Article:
Dancers are happy to be back at the Heart of the Youth Community powwow

Michael Oleksyn/Daily Herald Traditional dancer Leander Morin dances during the Friday Youth Community Heartland Pow Wow at Kinsmen Park.

The return of the Heart of the Youth Community powwow drew dancers and drummers from across the province.

The comeback also brought out a variety of feelings ranging from nervousness to competitive fire. For traditional dancers like Leander Morin of Big River First Nation, powwows are special and he was happy to be back.

“It’s a celebratory healing ceremony,” Morin said. “At another of our ceremonies, the sweat lodge, you go there to heal and go on your own personal journey, find out who you are and what you need to be healed with. But the powwow is something you do afterwards, it’s something you’re going to have fun with, with your people, with your family.

In 2021, Heart of the Youth went virtual in an attempt to keep the tradition alive while following COVID-19 protocols, but the 2020 event was canceled altogether. Morin danced at the 2019 event, but after all that time, he was glad to be back.

“After so long, we need it,” he explained. “We need celebrations. We need activities to reunite like this after so long of being stuck in our homes and not being with each other. We need it to rebuild our communities. »

Morin said the powwow was smaller than some he attends during the summer, but the Heart of Youth had its own special appeal.

“It’s very big. Honestly, I didn’t expect so many people to show up, so many people to dance and have fun,” he said. “I’m very happy that it happens because there are a lot of people.”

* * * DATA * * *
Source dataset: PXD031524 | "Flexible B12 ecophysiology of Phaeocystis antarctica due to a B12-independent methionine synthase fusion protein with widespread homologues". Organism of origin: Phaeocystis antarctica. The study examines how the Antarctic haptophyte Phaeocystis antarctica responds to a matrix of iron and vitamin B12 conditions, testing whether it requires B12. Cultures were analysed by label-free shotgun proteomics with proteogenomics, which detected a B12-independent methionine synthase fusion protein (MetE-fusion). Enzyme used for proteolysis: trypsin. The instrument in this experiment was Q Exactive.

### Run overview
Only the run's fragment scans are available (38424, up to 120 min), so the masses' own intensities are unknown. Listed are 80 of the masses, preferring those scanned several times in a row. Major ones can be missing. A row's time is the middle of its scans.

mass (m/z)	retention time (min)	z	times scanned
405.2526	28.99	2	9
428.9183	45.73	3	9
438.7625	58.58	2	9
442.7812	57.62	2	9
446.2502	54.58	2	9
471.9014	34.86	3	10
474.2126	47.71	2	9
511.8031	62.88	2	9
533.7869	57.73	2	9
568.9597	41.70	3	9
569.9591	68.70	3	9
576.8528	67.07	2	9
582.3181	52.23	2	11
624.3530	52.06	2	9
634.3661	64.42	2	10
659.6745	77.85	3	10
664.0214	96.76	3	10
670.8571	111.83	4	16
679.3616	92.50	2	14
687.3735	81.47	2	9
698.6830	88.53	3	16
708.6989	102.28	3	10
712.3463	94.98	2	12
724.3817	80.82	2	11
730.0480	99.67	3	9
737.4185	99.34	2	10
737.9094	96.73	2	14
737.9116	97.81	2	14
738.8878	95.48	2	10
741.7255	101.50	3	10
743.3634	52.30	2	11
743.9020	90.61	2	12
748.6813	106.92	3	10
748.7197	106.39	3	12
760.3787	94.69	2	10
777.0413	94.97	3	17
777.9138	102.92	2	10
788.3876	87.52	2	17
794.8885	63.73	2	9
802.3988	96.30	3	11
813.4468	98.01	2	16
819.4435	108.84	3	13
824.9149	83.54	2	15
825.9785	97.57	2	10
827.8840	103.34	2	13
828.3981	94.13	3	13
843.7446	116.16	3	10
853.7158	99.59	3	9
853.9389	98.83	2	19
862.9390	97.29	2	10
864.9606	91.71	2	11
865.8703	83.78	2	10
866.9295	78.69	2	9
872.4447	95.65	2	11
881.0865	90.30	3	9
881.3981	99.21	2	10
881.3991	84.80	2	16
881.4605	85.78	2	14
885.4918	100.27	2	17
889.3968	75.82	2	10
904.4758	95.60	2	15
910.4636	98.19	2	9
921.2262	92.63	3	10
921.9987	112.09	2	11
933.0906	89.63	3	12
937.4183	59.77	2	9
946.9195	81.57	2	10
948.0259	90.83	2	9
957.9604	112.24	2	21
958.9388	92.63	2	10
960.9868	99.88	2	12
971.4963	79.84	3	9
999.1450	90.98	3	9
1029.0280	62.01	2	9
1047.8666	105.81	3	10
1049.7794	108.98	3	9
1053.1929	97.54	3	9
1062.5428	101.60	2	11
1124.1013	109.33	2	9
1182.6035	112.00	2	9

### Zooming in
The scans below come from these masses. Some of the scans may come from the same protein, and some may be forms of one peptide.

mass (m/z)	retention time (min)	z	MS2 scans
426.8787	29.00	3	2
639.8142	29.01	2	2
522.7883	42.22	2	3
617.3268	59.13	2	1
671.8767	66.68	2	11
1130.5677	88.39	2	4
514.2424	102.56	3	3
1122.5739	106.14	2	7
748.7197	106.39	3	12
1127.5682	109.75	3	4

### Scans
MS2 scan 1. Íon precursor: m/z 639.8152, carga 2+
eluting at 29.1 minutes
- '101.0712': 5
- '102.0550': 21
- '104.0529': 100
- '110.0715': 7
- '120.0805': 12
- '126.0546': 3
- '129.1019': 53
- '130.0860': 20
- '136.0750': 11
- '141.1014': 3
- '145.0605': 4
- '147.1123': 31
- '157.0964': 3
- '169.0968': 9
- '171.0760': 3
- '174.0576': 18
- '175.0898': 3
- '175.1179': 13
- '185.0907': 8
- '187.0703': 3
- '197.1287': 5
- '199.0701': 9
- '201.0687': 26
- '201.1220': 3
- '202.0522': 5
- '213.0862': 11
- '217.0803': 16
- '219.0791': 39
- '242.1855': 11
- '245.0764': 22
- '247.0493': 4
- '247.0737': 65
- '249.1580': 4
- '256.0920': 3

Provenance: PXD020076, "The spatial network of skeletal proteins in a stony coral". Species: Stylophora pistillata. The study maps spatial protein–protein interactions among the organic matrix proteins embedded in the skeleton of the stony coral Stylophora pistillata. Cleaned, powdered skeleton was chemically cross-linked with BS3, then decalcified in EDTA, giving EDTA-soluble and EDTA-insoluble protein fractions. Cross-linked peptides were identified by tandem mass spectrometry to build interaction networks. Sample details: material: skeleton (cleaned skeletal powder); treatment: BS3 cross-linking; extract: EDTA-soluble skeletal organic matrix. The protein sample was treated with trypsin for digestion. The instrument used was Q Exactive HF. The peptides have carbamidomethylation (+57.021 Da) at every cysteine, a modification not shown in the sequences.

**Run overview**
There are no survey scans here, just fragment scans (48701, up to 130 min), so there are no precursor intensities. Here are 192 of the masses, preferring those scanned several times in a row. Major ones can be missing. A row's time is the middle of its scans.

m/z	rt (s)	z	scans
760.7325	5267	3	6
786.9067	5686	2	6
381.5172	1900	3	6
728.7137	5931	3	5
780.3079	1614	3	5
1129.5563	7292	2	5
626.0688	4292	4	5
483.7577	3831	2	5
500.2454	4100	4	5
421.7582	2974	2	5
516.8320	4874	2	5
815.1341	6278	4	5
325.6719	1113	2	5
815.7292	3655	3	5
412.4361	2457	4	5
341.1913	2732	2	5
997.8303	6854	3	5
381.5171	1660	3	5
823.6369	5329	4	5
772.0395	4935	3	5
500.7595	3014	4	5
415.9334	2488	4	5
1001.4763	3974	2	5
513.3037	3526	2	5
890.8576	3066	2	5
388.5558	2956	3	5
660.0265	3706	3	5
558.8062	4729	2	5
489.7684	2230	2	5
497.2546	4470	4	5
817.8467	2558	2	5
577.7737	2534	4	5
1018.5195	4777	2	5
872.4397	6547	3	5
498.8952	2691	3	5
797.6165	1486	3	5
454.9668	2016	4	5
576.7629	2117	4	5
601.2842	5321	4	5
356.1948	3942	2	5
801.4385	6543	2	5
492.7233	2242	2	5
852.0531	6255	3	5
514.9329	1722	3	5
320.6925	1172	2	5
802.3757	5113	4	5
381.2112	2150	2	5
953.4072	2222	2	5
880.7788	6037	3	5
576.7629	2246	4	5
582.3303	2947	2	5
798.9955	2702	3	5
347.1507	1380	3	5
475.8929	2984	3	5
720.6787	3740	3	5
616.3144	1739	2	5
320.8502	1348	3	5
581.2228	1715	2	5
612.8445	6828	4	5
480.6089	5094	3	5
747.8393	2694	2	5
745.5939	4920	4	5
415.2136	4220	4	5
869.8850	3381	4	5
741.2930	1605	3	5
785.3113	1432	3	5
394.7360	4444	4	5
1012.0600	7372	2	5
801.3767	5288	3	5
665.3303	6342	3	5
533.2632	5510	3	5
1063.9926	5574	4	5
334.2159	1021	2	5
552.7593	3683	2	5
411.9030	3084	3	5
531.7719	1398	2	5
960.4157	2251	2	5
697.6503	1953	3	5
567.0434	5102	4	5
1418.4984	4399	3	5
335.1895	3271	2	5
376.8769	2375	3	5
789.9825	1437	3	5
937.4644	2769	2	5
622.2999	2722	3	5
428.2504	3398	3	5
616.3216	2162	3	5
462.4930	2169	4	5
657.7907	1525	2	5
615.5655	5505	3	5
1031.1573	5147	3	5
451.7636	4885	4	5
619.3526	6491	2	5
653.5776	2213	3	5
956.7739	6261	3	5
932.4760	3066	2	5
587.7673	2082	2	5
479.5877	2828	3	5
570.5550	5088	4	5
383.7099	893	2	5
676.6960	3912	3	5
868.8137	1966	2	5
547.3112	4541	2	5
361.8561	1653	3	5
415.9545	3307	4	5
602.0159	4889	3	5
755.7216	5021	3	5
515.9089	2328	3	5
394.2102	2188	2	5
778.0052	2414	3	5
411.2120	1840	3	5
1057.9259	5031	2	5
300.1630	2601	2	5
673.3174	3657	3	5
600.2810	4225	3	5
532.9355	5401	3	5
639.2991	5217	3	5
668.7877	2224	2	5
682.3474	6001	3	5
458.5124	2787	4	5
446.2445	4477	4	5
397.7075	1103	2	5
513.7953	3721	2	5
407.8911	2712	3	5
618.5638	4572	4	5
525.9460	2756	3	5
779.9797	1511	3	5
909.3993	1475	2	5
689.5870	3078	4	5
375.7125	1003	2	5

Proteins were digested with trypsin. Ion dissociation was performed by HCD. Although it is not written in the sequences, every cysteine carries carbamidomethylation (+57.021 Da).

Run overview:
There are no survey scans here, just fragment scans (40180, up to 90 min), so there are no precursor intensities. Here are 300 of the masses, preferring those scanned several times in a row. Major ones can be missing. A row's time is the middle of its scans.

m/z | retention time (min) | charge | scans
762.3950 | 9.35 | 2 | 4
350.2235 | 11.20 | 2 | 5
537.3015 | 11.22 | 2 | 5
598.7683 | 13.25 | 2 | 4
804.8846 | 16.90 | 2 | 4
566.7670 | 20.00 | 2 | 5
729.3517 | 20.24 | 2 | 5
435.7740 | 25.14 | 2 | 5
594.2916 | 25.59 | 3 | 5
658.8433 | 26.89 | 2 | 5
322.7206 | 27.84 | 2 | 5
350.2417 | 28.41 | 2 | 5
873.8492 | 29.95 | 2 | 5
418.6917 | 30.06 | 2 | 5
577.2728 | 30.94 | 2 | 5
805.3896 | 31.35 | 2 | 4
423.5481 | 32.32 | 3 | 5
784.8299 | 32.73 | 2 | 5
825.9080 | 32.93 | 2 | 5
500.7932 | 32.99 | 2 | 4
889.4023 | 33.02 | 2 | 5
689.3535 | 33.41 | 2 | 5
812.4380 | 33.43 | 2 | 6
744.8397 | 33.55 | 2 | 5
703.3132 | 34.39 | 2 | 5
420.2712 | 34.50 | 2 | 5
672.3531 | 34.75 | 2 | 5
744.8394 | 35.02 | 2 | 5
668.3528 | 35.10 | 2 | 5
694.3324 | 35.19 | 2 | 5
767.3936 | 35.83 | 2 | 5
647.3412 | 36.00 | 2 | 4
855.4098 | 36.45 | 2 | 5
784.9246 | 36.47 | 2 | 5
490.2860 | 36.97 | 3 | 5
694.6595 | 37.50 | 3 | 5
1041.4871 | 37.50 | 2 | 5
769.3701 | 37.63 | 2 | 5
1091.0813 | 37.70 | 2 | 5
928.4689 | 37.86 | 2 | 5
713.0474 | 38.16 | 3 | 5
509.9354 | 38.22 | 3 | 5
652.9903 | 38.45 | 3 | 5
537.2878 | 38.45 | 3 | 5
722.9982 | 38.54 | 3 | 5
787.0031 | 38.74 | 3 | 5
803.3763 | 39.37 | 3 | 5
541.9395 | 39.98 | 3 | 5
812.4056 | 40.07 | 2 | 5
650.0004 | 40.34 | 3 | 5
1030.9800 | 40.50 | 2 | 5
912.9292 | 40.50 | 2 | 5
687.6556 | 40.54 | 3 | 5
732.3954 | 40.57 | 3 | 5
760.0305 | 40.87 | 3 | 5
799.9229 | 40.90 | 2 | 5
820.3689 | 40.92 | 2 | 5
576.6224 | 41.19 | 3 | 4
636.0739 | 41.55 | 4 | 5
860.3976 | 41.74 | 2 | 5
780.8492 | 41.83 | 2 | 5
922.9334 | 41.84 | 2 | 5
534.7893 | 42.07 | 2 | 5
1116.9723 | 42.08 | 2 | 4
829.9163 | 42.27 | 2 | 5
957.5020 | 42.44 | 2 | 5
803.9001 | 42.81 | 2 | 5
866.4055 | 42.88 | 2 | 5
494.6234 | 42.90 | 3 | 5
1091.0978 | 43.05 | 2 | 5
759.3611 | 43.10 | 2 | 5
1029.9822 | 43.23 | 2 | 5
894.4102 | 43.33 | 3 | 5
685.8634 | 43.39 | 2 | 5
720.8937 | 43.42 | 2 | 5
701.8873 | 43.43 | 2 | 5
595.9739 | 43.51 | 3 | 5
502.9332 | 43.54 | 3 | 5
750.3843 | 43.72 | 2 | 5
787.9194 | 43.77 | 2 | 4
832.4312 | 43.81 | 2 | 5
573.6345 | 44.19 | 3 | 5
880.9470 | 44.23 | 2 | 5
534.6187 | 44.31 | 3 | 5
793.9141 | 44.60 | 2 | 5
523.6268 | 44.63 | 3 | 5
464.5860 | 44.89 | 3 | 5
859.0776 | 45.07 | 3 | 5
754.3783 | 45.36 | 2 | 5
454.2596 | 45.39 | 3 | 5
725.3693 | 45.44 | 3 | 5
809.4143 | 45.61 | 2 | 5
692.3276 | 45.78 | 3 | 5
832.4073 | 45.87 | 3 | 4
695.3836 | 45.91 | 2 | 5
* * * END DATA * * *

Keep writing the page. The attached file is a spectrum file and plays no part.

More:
Heart of the Youth wasn’t just a chance to dance, it’s also a chance to see old friends and meet new people. On Friday, Morin saw a dancer his mother taught in elementary school who also grew up attending powwows. He said it was great to see dancers like that in person again.

“I’ve seen him dance and we’ve danced together at many powwows,” Morin said. “We always say hello to each other and I have a lot of respect for him as a dancer.”

However, seeing the other dancer also brings out Morin’s competitive spirit. Part of her mind is happy dancing together, but the other part is competitive.

“When I see him, I already know it’s going to be a big powwow because while I’m dancing, there’s this little part that says I’m dancing against him. It makes me happy as well as dancing with him.

“I know when he’s older he’ll be a well-known dancer.”

Jingle dance Isabella Peekeekoot of the Ahtahkakoop First Nation was happy to be back, but worried about the long vacation.

“It’s quite different and just challenging because I haven’t danced in a while,” she said.
“That’s pretty cool. It’s a great day for dancing.

Still, just being back at an in-person powwow was enough for Peekeekoot.

“It’s really nice to be dancing again,” she said. “I love the rhythm of the drums. Just accompany him while you dance. That’s what I do.”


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